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UT targets alcohol trouble
A new course requirement strives to change the school's "culture of drinking."
By JUSTIN GEORGE, Times Staff Writer
Published September 3, 2007
From 2000 to 2005, University of Tampa reported 2,191 alcohol-related incidents. The school's drinking reputation pales in comparison with the University of Florida, which the Princeton Review ranked the nation's fourth-best party school.
[Times photo: William Dunkley (2005)]
TAMPA - University of Tampa freshmen arrived on campus this semester to a new course requirement aimed at curbing underage and binge drinking.
From 2000 to 2005, the university reported 2,191 alcohol-related incidents. That outnumbered those at the University of Florida, which has eight times as many students. UT's numbers were the highest among all Florida universities, according to a 2006 Florida Senate report on college campus underage drinking and alcohol abuse.
Gina Firth, associate dean of students, speculated that the university reports violations more thoroughly than other schools.
"But is there a culture of drinking? Yes," Firth said.
"But is it as large as it was three years ago? No."
Last year, she said, UT saw a 32 percent decrease in alcohol violations compared with the previous year, down from 607 to 415. In 2005 and 2006, police cited five minors for possessing alcohol and one adult for selling alcohol to a minor, spokeswoman Andrea Davis said.
Many new programs and policies are behind the decrease, she said, and she expects the trend to continue since the school bolstered its antidrinking programs and regulations this fall.
At UT, a downtown school minutes from bar-laden Ybor City and Hyde Park, four of the school's nine dormitories allow alcohol for students of legal age. It's also permitted during private parties at the Rathskeller, a campus cafe, a university spokesman said.
The school's drinking reputation pales in comparison with the University of Florida, which the Princeton Review ranked the nation's fourth-best party school. At the Gainesville campus, administrators cracked down in 2005, after five students died within 18 months in alcohol-related incidents.
The last UT alcohol-related death came in 1998 when a student attempted to swim the Hillsborough River at 2 a.m. after drinking, officials said.
In the Senate report, UT ranked second behind UF in the number of alcohol-related hospitalizations over the past five years: 51 to UF's 186.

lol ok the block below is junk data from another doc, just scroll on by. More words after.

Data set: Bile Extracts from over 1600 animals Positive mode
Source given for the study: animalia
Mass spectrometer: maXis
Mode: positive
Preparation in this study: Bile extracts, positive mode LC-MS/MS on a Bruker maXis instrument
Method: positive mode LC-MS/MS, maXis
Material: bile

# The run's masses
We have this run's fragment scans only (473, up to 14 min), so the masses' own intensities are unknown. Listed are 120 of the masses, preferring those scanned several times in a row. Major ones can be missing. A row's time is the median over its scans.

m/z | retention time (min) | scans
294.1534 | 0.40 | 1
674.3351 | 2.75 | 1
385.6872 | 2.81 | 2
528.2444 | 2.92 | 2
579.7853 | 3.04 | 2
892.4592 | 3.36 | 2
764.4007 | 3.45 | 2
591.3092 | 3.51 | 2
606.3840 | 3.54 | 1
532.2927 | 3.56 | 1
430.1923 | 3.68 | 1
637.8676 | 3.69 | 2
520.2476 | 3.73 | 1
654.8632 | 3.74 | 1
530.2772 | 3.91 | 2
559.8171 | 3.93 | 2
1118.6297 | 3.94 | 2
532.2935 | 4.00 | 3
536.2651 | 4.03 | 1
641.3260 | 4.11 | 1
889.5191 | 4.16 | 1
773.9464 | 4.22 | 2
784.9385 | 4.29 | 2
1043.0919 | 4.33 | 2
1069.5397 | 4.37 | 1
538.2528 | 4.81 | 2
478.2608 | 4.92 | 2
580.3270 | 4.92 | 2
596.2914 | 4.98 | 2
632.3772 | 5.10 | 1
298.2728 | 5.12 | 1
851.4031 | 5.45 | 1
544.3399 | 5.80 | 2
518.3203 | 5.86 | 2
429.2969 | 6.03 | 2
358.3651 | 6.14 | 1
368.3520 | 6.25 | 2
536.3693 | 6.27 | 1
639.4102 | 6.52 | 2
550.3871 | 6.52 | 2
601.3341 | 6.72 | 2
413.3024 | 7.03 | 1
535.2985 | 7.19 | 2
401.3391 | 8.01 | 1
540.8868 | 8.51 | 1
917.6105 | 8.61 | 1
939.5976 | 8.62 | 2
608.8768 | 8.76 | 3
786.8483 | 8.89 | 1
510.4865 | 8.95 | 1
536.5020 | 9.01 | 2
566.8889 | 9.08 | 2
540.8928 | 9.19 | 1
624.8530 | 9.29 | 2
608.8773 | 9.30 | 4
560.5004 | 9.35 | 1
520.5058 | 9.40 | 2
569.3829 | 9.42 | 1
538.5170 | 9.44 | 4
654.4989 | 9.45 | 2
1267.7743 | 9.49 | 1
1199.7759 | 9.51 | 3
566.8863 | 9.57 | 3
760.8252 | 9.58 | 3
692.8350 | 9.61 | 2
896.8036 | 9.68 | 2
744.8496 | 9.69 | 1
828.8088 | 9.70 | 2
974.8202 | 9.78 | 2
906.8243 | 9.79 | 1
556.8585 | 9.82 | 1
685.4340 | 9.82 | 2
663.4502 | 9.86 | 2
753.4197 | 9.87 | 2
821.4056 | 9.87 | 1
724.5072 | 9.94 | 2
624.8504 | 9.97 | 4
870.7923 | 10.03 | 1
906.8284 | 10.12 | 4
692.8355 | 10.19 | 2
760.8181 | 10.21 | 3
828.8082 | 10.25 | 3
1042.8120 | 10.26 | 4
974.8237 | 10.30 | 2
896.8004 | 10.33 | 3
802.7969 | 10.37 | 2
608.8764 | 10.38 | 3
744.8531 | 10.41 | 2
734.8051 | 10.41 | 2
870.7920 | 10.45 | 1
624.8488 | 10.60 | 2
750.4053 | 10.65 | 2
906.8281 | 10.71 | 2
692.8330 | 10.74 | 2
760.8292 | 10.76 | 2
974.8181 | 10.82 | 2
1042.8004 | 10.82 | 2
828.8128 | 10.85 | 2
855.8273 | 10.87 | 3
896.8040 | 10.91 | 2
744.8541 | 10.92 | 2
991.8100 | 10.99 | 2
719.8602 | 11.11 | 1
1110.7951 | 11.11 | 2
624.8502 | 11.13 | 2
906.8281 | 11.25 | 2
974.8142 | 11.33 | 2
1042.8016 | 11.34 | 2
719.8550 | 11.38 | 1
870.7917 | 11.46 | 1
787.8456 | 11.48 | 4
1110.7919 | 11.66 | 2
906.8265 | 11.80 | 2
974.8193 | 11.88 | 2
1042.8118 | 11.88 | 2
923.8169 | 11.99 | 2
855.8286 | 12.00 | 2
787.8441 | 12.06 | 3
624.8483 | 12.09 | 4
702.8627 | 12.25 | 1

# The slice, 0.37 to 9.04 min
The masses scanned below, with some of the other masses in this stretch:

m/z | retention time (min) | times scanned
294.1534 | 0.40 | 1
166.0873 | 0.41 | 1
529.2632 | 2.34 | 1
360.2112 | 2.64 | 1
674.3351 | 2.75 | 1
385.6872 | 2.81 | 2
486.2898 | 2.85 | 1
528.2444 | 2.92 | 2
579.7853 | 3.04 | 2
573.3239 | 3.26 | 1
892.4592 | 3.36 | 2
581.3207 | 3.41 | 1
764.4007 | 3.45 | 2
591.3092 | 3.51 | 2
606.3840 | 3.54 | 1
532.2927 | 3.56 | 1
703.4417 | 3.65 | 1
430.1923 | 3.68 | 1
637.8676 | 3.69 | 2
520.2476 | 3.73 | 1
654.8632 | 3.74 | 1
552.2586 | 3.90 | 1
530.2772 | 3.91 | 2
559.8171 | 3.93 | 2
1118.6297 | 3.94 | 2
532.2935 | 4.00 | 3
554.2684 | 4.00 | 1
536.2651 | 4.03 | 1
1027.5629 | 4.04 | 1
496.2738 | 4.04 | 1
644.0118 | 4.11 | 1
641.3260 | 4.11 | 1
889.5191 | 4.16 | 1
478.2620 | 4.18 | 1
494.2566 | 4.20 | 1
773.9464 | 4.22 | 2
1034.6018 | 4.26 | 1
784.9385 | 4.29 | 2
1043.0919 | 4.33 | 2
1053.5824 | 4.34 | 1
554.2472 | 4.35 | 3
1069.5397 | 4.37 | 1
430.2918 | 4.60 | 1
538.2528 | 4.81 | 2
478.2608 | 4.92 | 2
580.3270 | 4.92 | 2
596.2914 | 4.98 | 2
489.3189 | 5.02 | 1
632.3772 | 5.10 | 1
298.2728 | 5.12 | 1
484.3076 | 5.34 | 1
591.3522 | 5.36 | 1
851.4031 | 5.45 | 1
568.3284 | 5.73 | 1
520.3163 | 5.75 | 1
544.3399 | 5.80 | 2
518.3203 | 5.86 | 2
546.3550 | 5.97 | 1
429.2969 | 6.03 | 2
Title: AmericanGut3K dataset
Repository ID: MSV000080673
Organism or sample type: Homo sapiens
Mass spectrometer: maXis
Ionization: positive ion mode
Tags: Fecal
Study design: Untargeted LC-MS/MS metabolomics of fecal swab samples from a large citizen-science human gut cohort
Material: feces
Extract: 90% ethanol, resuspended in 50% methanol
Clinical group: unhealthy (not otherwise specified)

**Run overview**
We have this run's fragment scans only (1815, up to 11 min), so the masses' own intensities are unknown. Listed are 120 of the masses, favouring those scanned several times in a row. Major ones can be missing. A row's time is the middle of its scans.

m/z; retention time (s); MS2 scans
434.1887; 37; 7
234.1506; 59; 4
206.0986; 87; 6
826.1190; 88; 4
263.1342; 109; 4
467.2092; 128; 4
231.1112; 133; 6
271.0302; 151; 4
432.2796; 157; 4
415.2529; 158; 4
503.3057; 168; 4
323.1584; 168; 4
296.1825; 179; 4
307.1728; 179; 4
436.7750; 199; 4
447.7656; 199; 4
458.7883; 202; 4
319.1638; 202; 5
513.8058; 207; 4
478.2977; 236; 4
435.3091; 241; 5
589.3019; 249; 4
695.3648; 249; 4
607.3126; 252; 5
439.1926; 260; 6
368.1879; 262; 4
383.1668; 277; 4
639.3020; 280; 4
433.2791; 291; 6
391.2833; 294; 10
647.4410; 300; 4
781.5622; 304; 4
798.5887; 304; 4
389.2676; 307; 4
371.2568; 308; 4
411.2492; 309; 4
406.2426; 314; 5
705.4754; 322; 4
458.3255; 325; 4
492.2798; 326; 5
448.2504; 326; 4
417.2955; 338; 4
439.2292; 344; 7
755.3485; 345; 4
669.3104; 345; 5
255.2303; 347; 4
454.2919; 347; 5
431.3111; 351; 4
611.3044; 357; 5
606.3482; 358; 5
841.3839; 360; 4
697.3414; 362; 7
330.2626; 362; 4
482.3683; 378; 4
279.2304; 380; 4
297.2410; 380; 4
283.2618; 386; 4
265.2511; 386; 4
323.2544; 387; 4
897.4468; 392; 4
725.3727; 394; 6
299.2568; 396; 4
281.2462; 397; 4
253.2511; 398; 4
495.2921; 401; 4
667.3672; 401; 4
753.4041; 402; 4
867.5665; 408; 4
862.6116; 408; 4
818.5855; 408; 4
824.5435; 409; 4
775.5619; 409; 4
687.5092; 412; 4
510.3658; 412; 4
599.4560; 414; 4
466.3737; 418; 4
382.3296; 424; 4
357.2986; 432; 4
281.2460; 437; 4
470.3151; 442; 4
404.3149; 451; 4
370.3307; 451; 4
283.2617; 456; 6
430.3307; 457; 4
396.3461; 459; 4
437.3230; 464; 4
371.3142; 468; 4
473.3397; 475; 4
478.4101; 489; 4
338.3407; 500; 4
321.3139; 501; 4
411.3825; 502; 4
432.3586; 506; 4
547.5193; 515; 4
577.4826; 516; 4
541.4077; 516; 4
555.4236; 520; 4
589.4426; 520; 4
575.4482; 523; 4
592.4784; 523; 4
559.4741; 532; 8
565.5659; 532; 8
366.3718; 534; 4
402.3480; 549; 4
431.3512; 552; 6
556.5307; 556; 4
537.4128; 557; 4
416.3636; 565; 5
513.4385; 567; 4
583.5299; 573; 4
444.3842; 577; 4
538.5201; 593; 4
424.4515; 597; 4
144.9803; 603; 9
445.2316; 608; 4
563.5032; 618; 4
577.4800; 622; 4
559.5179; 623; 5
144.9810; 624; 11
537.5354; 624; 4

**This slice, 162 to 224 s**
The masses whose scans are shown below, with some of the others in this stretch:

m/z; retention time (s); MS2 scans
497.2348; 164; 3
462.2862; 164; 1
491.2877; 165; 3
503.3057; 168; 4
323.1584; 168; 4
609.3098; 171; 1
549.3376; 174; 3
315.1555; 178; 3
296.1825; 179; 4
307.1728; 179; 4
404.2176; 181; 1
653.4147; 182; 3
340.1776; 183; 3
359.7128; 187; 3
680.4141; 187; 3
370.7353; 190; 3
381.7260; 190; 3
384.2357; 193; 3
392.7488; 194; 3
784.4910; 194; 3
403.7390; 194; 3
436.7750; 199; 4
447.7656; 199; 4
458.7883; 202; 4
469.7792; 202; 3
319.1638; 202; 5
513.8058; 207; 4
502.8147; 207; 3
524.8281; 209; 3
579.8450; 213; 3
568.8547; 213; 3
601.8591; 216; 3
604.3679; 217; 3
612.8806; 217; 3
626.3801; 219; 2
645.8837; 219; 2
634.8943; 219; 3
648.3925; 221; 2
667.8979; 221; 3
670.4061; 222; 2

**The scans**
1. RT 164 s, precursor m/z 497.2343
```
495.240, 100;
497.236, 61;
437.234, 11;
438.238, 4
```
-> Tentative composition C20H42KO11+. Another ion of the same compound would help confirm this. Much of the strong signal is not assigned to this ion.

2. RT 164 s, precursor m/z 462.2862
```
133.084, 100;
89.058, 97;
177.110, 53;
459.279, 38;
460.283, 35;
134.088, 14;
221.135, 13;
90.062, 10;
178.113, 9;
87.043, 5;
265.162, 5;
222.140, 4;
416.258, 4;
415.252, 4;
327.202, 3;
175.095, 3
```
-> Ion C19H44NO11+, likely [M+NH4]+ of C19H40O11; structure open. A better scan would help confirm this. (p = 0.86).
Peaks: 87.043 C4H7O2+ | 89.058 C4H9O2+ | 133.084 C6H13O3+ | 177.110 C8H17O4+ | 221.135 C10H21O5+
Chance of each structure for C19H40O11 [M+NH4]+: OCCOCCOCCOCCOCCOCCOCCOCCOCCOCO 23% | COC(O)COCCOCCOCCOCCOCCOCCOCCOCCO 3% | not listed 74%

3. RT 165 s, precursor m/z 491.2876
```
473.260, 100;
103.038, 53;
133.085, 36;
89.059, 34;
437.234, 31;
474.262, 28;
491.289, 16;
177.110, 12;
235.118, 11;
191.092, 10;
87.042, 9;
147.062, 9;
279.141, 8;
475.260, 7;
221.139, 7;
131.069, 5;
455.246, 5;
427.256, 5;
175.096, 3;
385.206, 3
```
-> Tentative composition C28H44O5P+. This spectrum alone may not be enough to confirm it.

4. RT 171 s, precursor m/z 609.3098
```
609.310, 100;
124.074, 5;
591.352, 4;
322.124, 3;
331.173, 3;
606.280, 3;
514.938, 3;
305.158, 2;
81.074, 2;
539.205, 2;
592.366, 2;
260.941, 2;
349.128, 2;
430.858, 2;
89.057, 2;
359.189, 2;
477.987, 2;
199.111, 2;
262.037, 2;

This year, all 1,400 first-year students will be required to go through AlcoholEdu, a four-hour, multiphase course now required of freshmen at about 200 universities, including UF.
The course teaches students about health risks and dangers associated with alcohol use and tailors its messages by gender and experience. Nondrinkers take a course different from the one offered to those who admit to drinking, Firth said.
Failed tests require retakes.
Freshmen who refuse to participate are docked grades in their Gateways class, a UT program that helps first-year students acclimate to college. Students who don't take the class and are cited for alcohol violations will face stiffer university penalties, Firth said.
"If you don't take the course and it's not on record the first time you get an alcohol violation, it's counted as your second offense," said Shanine Albino, 18, a freshman from Land O'Lakes.
Students have until early September to complete the first phase of the program. Some said they didn't mind, but others found the requirement stiff.
"I'm not looking forward to it," said Brittany Carlson, 18, of Massachusetts on Aug. 24. "It's four hours long and classes start Monday."
Students say they don't know whether the program will work, but administrators are convinced.
An independent analysis in 2003-04 showed students who completed AlcoholEdu reported 50 percent fewer negative health, social and academic consequences related to drinking than other students, according to Outside the Classroom, the Needham, Mass., company that administers the program.
"It's an innovative course," said Firth, who ran the University of Notre Dame's alcohol and drug education programs for 14 years before joining UT last year.
Sophomores and upperclassmen who commit their first alcohol violations this year will also be required to take the course. A new policy also allows campus security to cite intoxicated students. Previously, only students in possession of alcohol could be cited. All students who violate the alcohol policy will be assessed by a substance abuse counselor to see if treatment should be recommended.
"We are no different than any other college campus," Firth said. "We are struggling with high-risk drinking, but we're going to continue to make progress."